National Center for Education Statistics

The 2017 Condition of Education Report

By Peggy Carr, Acting Commissioner of NCES

I am pleased to announce the release of the 2017 Condition of Education, a Congressionally-mandated annual report summarizing the latest data on education in the United States. This report is designed to help policymakers and the public monitor educational progress. This year’s report includes 50 indicators on topics ranging from prekindergarten through postsecondary education, as well as labor force outcomes and international comparisons. 

The Condition includes an At a Glance section, which allows readers to quickly make comparisons within and across indicators, and a Highlights section, which captures a key finding or set of findings from each indicator. The report contains a Reader’s GuideGlossary, and a Guide to Data Sources that provide additional information to help place the indicators in context. In addition, each indicator references the data tables that were used to produce the indicator, most of which are on the Digest of Education Statistics website.

In addition to the regularly-updated annual indicators, this year’s report highlights innovative data collections and analyses from across the Center with a series of spotlight indicators. Selected findings include:

  • Student risk factors (poverty and low parent educational attainment) at kindergarten entry are associated with lower academic achievement in kindergarten through grade 3;
  • 2.5 percent of students in U.S. public elementary and secondary schools were reported as homeless in 2014-15. The percentage of students reported as homeless ranged from 2.0 percent in suburban school districts to 2.4 percent in rural districts, 2.6 percent in town districts, and 3.7 percent in city districts;
  • Among first-time college students in 2011-12, the percentage of students who were still enrolled or had graduated after 3 years was higher for students who began at 4-year institutions (80 percent) than for those who began at 2-year institutions (57 percent); and
  • 16 percent of 25- to 64-year-olds who had not completed high school had one or more disabilities in 2015, compared to 4 percent of those who had completed a bachelor’s degree and 3 percent of those who had completed a master’s or higher degree. Adults with disabilities were far less likely to be employed and far more likely to not be in the labor force compared to their peers without disabilities. Among those who had obtained higher levels of education, the differences between adults with and without disabilities were smaller.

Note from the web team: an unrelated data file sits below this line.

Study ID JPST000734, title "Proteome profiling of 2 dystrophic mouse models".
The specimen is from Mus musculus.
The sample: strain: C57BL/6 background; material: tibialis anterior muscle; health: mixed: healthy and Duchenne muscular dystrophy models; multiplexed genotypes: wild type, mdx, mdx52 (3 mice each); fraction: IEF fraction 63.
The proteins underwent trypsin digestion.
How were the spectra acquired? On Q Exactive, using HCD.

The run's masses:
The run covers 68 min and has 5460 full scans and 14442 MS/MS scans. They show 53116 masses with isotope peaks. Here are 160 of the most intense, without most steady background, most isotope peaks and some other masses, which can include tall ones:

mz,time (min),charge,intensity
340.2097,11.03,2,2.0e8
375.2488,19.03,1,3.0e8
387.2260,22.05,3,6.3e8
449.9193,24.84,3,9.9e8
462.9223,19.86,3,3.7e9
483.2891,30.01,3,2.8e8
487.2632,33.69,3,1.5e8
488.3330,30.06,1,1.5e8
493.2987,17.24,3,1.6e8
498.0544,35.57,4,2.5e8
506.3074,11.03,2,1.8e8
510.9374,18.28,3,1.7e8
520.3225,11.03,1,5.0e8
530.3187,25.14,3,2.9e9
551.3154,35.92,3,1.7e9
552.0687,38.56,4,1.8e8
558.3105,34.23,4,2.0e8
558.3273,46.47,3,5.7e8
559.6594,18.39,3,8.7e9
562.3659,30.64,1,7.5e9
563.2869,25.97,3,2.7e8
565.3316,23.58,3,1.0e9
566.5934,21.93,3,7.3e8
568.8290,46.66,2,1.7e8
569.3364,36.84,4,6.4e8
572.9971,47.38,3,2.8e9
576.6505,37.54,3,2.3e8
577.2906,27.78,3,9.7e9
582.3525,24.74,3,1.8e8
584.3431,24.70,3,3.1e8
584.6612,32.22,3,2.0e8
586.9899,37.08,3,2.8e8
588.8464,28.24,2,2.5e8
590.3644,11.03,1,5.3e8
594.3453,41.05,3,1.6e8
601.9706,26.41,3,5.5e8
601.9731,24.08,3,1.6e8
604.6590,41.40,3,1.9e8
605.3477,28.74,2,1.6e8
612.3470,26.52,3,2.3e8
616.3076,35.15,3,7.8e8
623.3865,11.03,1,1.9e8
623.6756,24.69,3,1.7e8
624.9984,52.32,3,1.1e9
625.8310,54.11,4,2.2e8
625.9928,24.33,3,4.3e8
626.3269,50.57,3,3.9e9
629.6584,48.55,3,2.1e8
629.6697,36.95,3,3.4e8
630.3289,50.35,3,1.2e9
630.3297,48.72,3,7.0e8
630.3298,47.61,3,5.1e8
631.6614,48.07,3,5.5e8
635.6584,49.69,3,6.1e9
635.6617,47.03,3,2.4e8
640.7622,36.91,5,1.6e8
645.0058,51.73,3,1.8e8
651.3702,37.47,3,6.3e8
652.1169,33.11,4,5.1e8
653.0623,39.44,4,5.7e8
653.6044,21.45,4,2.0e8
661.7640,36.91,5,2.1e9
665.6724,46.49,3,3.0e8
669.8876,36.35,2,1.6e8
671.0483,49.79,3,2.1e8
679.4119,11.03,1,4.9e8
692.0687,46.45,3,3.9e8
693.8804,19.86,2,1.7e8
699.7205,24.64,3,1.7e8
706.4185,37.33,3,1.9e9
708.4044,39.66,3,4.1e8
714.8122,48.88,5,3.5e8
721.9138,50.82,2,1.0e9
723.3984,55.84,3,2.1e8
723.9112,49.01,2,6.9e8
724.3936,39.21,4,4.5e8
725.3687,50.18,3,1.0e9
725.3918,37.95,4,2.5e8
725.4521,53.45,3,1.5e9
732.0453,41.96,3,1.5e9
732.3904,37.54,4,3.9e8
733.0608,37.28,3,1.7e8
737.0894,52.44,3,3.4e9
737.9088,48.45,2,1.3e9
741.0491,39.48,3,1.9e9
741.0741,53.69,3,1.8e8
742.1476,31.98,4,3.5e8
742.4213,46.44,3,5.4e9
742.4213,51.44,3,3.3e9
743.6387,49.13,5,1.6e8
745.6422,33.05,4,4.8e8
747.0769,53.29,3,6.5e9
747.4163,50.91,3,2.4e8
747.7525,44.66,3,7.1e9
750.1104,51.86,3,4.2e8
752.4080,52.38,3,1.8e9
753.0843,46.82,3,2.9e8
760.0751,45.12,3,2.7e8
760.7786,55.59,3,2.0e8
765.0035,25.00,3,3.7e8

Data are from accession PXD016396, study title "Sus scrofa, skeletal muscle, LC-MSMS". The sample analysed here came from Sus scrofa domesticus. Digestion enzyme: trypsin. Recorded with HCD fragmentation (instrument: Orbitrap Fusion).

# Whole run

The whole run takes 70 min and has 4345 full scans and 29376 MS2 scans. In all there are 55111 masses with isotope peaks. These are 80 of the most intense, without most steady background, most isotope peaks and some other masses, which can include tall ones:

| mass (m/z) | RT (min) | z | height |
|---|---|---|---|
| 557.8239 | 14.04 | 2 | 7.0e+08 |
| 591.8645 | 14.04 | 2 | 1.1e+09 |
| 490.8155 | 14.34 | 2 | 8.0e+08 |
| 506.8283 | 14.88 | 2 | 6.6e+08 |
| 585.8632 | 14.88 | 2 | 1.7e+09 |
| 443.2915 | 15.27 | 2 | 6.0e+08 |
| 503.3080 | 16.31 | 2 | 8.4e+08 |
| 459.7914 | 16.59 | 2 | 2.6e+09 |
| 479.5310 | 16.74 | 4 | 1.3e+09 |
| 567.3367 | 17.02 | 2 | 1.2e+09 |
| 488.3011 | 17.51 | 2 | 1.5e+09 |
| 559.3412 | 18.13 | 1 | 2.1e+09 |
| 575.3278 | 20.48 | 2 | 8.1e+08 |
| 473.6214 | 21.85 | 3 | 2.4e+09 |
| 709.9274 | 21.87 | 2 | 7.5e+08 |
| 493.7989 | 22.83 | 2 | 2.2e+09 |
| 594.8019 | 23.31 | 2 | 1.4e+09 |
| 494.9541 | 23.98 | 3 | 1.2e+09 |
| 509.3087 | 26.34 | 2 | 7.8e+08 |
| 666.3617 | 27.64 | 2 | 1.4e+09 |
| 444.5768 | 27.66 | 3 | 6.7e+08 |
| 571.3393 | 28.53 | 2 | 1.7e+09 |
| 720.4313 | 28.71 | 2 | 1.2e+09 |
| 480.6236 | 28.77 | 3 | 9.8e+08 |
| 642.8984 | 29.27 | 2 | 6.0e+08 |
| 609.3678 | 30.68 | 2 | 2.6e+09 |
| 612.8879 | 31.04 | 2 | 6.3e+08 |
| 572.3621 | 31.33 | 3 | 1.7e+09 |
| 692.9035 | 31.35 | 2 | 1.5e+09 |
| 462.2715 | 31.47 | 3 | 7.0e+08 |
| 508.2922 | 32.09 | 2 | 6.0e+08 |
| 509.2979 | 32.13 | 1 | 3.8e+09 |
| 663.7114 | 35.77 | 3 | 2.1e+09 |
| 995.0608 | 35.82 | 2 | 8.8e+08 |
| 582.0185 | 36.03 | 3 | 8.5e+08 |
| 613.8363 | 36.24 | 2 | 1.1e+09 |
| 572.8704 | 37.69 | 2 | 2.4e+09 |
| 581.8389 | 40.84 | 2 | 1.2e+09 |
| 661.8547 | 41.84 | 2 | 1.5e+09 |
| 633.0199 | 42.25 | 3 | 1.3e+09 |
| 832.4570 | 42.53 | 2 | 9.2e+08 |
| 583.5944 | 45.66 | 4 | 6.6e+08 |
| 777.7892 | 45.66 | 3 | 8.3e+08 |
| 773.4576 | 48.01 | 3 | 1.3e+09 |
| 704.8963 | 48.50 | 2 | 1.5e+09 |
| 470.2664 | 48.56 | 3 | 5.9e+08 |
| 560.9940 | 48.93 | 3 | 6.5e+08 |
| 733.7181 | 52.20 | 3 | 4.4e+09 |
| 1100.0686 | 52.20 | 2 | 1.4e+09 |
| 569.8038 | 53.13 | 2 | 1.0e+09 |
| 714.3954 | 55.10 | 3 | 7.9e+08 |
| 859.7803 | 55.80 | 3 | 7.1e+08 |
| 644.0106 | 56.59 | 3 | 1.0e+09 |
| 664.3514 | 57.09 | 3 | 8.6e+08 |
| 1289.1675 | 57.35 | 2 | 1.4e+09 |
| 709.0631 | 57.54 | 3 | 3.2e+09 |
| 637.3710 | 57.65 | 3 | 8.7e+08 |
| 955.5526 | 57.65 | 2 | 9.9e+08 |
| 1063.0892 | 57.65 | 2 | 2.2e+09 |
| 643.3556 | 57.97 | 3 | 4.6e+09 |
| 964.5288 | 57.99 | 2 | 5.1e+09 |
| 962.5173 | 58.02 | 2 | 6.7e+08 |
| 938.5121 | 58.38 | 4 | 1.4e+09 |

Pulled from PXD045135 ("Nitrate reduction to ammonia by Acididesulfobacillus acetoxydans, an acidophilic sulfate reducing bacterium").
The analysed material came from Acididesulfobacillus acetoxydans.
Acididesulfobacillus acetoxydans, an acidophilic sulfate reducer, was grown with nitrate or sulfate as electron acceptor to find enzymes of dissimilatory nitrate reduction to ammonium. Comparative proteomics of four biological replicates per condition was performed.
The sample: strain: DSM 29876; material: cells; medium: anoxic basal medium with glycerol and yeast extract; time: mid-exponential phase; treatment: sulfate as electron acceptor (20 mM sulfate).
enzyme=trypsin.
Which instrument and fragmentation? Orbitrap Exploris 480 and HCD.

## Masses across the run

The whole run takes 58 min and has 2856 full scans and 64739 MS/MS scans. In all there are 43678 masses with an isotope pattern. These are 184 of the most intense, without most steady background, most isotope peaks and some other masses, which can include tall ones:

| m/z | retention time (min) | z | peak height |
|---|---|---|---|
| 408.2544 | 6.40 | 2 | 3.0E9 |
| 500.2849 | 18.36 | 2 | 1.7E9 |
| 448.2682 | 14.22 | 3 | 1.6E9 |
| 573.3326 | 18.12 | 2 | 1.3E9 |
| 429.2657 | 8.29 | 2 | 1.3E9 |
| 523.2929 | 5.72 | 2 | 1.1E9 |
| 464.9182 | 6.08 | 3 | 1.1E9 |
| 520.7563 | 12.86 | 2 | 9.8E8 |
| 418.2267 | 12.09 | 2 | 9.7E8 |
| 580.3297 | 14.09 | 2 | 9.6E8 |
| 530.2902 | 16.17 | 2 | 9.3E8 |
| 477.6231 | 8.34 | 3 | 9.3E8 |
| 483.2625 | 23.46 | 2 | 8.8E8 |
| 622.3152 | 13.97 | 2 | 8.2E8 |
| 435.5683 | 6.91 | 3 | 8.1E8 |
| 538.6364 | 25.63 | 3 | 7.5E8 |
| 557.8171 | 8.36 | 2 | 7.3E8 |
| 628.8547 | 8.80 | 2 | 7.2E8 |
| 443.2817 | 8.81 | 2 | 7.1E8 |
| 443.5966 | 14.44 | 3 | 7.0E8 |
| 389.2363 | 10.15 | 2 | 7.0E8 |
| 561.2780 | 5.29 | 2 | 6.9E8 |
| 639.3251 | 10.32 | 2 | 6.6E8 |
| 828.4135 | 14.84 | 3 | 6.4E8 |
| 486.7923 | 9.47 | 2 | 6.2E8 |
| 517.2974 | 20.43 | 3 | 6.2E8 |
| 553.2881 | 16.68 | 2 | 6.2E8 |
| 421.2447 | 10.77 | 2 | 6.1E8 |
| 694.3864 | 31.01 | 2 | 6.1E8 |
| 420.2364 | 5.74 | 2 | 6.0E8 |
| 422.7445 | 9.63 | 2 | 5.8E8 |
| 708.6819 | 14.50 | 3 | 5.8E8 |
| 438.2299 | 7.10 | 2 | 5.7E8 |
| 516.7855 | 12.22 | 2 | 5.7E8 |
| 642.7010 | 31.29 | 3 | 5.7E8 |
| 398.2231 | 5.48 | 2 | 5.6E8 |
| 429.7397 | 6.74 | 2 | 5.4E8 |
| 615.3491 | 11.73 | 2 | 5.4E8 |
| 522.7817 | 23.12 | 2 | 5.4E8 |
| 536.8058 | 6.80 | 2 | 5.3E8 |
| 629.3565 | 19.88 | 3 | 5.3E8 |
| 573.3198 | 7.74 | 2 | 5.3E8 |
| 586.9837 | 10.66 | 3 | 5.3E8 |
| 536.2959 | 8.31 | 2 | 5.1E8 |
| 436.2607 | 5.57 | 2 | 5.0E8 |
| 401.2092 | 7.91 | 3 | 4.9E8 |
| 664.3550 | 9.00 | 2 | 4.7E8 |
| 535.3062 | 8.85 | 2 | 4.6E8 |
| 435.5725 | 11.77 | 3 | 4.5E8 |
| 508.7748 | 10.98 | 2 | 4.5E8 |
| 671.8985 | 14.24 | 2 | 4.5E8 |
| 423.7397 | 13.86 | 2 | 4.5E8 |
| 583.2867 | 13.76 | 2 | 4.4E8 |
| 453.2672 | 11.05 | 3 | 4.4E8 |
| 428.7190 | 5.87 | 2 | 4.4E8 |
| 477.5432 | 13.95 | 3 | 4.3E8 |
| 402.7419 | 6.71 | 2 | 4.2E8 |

In addition, two indicators provide insights from the Center’s recent work on technology in education. The first previews key findings from the Center’s upcoming report, Student Access to Digital Learning Resources Outside of the Classroom. For example, the percent of students who use the Internet at home varied by parental education level in 2015, ranging from 42 percent for children whose parents had not completed high school to 71 percent for those whose parents had completed a bachelor’s or higher degree.  The second shows that in 2014 female students scored higher than male students on the National Assessment of Educational Progress’s 8th-grade Technology and Engineering Literacy assessment.

As new data are released, indicators will be updated and made available on the Condition of Education website. In addition, the Center produces a wide range of reports and datasets designed to help inform policymakers and the public. For more information on our latest activities and releases, please visit us online or follow us on Twitter and Facebook. You can also watch the video below for more information on the Condition of Education report.

Comments are closed